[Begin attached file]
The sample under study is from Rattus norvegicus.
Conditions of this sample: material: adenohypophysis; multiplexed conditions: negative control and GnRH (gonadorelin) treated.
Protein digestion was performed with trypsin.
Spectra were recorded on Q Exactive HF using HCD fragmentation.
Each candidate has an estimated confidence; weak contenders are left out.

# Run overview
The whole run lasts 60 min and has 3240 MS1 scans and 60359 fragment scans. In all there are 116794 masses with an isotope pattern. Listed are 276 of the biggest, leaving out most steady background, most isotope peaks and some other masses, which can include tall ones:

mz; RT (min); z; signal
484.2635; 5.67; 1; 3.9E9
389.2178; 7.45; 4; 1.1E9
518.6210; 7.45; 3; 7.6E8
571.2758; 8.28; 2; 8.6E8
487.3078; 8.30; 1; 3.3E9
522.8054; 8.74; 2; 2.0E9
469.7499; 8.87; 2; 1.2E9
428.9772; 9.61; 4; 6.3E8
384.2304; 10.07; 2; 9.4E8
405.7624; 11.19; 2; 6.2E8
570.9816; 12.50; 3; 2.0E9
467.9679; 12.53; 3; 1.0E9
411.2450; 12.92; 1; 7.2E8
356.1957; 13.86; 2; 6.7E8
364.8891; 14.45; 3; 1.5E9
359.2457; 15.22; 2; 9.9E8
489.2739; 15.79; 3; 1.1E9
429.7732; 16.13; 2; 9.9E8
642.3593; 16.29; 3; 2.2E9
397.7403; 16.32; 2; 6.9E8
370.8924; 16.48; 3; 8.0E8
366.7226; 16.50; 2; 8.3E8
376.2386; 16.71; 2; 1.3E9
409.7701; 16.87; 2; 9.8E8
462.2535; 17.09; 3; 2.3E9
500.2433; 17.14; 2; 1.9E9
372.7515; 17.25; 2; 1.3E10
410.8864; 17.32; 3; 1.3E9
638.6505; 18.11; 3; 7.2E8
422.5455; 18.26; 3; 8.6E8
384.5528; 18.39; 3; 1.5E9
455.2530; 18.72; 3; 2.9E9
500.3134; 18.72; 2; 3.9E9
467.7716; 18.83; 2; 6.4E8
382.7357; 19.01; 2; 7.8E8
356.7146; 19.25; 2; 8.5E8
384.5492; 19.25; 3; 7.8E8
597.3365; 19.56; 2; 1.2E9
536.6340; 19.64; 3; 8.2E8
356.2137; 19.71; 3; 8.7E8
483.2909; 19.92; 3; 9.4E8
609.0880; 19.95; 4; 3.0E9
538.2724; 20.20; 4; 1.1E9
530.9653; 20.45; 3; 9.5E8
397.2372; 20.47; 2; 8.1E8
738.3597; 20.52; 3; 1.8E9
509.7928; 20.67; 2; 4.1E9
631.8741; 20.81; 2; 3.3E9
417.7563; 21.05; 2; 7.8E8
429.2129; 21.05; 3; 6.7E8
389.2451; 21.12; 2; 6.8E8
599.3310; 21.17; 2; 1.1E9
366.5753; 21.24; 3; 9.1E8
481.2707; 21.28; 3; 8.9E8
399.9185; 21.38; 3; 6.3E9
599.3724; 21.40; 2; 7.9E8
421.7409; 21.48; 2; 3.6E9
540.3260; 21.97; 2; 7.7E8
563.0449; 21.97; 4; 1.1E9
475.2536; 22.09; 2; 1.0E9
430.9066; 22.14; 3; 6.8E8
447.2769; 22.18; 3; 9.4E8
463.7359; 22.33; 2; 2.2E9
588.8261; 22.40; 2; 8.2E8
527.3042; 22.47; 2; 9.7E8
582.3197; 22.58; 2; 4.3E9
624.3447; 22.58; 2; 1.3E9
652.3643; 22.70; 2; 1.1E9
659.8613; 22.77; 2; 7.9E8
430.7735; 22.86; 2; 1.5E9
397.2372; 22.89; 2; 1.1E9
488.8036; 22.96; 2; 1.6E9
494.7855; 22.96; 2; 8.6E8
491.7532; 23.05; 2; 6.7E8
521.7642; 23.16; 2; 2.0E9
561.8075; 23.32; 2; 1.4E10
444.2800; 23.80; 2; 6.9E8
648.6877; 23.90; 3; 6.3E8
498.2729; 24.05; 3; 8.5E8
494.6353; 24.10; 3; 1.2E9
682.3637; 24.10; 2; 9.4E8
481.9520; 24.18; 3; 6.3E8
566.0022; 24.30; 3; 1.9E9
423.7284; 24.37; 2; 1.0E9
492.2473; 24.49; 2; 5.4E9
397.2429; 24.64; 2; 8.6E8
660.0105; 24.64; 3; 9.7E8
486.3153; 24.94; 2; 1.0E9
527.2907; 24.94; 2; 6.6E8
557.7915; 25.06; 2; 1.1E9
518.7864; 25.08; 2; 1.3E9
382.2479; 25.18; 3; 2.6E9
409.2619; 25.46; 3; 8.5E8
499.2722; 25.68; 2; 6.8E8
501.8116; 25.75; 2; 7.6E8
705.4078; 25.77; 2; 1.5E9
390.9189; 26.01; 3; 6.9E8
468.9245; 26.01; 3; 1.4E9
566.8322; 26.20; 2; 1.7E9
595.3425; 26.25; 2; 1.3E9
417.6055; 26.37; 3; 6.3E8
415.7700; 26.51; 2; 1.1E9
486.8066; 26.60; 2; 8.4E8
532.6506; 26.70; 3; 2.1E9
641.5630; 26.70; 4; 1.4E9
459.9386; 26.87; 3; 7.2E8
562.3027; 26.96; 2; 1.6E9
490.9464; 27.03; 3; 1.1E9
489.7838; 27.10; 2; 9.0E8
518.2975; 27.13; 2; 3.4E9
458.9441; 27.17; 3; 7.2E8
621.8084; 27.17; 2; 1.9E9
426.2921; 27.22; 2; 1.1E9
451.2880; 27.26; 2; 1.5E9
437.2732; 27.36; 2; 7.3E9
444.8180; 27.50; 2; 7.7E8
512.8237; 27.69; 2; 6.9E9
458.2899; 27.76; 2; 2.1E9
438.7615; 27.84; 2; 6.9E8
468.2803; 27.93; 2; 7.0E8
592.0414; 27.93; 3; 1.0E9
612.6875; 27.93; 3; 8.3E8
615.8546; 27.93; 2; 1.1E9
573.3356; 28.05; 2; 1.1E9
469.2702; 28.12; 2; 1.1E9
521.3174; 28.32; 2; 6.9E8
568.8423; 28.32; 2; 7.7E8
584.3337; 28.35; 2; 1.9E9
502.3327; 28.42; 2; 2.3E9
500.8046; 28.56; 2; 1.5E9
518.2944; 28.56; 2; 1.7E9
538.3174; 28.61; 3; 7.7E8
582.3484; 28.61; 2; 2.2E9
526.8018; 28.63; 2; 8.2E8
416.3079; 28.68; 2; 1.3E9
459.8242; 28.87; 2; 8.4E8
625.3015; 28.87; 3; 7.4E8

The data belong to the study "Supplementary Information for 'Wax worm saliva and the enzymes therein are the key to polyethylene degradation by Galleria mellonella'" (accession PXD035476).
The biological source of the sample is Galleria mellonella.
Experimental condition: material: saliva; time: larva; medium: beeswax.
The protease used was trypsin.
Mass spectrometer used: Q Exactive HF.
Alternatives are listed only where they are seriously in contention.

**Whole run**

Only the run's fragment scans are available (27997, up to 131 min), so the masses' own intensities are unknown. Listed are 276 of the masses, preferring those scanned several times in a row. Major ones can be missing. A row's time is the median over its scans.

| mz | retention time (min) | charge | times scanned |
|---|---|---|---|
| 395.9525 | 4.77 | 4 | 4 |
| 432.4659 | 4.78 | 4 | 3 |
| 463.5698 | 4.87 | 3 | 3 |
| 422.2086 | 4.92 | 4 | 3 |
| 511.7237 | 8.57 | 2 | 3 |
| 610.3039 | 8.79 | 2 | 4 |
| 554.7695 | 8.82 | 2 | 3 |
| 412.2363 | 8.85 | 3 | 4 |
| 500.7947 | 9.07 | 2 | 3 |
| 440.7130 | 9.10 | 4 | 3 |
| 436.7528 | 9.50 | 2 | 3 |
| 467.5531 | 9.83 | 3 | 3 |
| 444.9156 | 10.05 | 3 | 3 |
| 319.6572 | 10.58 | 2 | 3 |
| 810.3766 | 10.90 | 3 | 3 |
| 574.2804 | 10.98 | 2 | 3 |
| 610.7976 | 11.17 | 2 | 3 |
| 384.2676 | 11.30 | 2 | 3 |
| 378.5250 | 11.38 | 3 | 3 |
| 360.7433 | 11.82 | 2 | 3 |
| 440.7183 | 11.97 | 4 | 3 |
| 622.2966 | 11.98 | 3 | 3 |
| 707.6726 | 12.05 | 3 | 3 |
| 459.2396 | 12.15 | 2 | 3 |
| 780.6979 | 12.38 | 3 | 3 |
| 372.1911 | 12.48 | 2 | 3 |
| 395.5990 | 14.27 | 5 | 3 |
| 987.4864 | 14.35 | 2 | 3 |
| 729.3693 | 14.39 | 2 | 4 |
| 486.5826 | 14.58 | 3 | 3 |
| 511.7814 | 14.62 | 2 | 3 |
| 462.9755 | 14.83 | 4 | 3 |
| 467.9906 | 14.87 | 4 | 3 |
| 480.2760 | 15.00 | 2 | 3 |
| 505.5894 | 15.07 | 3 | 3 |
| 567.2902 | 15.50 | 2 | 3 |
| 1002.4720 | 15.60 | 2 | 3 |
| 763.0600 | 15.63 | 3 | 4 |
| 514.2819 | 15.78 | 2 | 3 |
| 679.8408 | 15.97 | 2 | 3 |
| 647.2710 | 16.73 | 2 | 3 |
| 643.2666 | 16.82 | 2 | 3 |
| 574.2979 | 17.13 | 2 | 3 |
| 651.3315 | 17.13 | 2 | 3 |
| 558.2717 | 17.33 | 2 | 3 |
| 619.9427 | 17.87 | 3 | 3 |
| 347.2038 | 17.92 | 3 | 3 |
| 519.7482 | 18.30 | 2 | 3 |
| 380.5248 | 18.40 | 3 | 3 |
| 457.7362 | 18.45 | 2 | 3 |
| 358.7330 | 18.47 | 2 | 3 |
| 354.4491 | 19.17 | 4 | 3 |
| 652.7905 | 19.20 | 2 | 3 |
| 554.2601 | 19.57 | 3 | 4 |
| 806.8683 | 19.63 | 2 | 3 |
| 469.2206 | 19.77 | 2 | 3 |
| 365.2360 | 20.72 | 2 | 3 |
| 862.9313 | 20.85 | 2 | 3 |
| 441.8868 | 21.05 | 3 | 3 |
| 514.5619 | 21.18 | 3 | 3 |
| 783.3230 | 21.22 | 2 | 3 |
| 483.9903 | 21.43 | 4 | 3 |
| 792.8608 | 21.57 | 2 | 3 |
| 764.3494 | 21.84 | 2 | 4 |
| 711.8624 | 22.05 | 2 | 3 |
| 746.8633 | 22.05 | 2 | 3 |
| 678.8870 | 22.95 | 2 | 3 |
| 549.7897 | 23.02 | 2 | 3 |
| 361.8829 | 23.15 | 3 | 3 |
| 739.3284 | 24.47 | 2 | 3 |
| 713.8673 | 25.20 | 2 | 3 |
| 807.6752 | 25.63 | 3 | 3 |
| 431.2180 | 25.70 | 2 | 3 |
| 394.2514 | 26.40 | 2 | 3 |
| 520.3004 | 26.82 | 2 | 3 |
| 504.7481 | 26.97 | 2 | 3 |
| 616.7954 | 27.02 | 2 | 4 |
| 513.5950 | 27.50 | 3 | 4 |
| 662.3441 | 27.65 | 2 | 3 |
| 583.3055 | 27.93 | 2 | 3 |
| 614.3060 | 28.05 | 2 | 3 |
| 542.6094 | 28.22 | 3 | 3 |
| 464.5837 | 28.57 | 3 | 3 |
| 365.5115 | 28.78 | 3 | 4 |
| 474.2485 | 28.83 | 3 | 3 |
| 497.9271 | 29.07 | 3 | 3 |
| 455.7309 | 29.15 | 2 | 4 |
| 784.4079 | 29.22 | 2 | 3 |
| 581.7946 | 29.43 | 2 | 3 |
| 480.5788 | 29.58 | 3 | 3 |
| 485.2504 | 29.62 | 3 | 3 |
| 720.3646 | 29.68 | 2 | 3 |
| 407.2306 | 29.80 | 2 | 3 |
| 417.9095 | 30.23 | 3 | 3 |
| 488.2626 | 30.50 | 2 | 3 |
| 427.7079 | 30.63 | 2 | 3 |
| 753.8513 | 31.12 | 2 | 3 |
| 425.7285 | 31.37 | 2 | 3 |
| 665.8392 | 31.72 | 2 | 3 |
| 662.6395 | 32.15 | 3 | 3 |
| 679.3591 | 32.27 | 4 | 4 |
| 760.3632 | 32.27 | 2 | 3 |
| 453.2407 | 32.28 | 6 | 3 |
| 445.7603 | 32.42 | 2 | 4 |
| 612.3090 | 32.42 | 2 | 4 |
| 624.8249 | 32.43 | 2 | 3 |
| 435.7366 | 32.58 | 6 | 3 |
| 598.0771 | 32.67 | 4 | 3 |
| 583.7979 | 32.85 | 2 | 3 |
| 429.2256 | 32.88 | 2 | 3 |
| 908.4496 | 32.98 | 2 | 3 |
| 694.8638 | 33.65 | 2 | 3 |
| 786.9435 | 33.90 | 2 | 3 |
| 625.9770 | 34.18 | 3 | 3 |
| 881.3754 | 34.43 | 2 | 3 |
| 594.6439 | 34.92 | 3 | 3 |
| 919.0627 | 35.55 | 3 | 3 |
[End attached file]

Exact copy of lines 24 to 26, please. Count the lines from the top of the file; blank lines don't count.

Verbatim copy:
359.2457; 15.22; 2; 9.9E8
489.2739; 15.79; 3; 1.1E9
429.7732; 16.13; 2; 9.9E8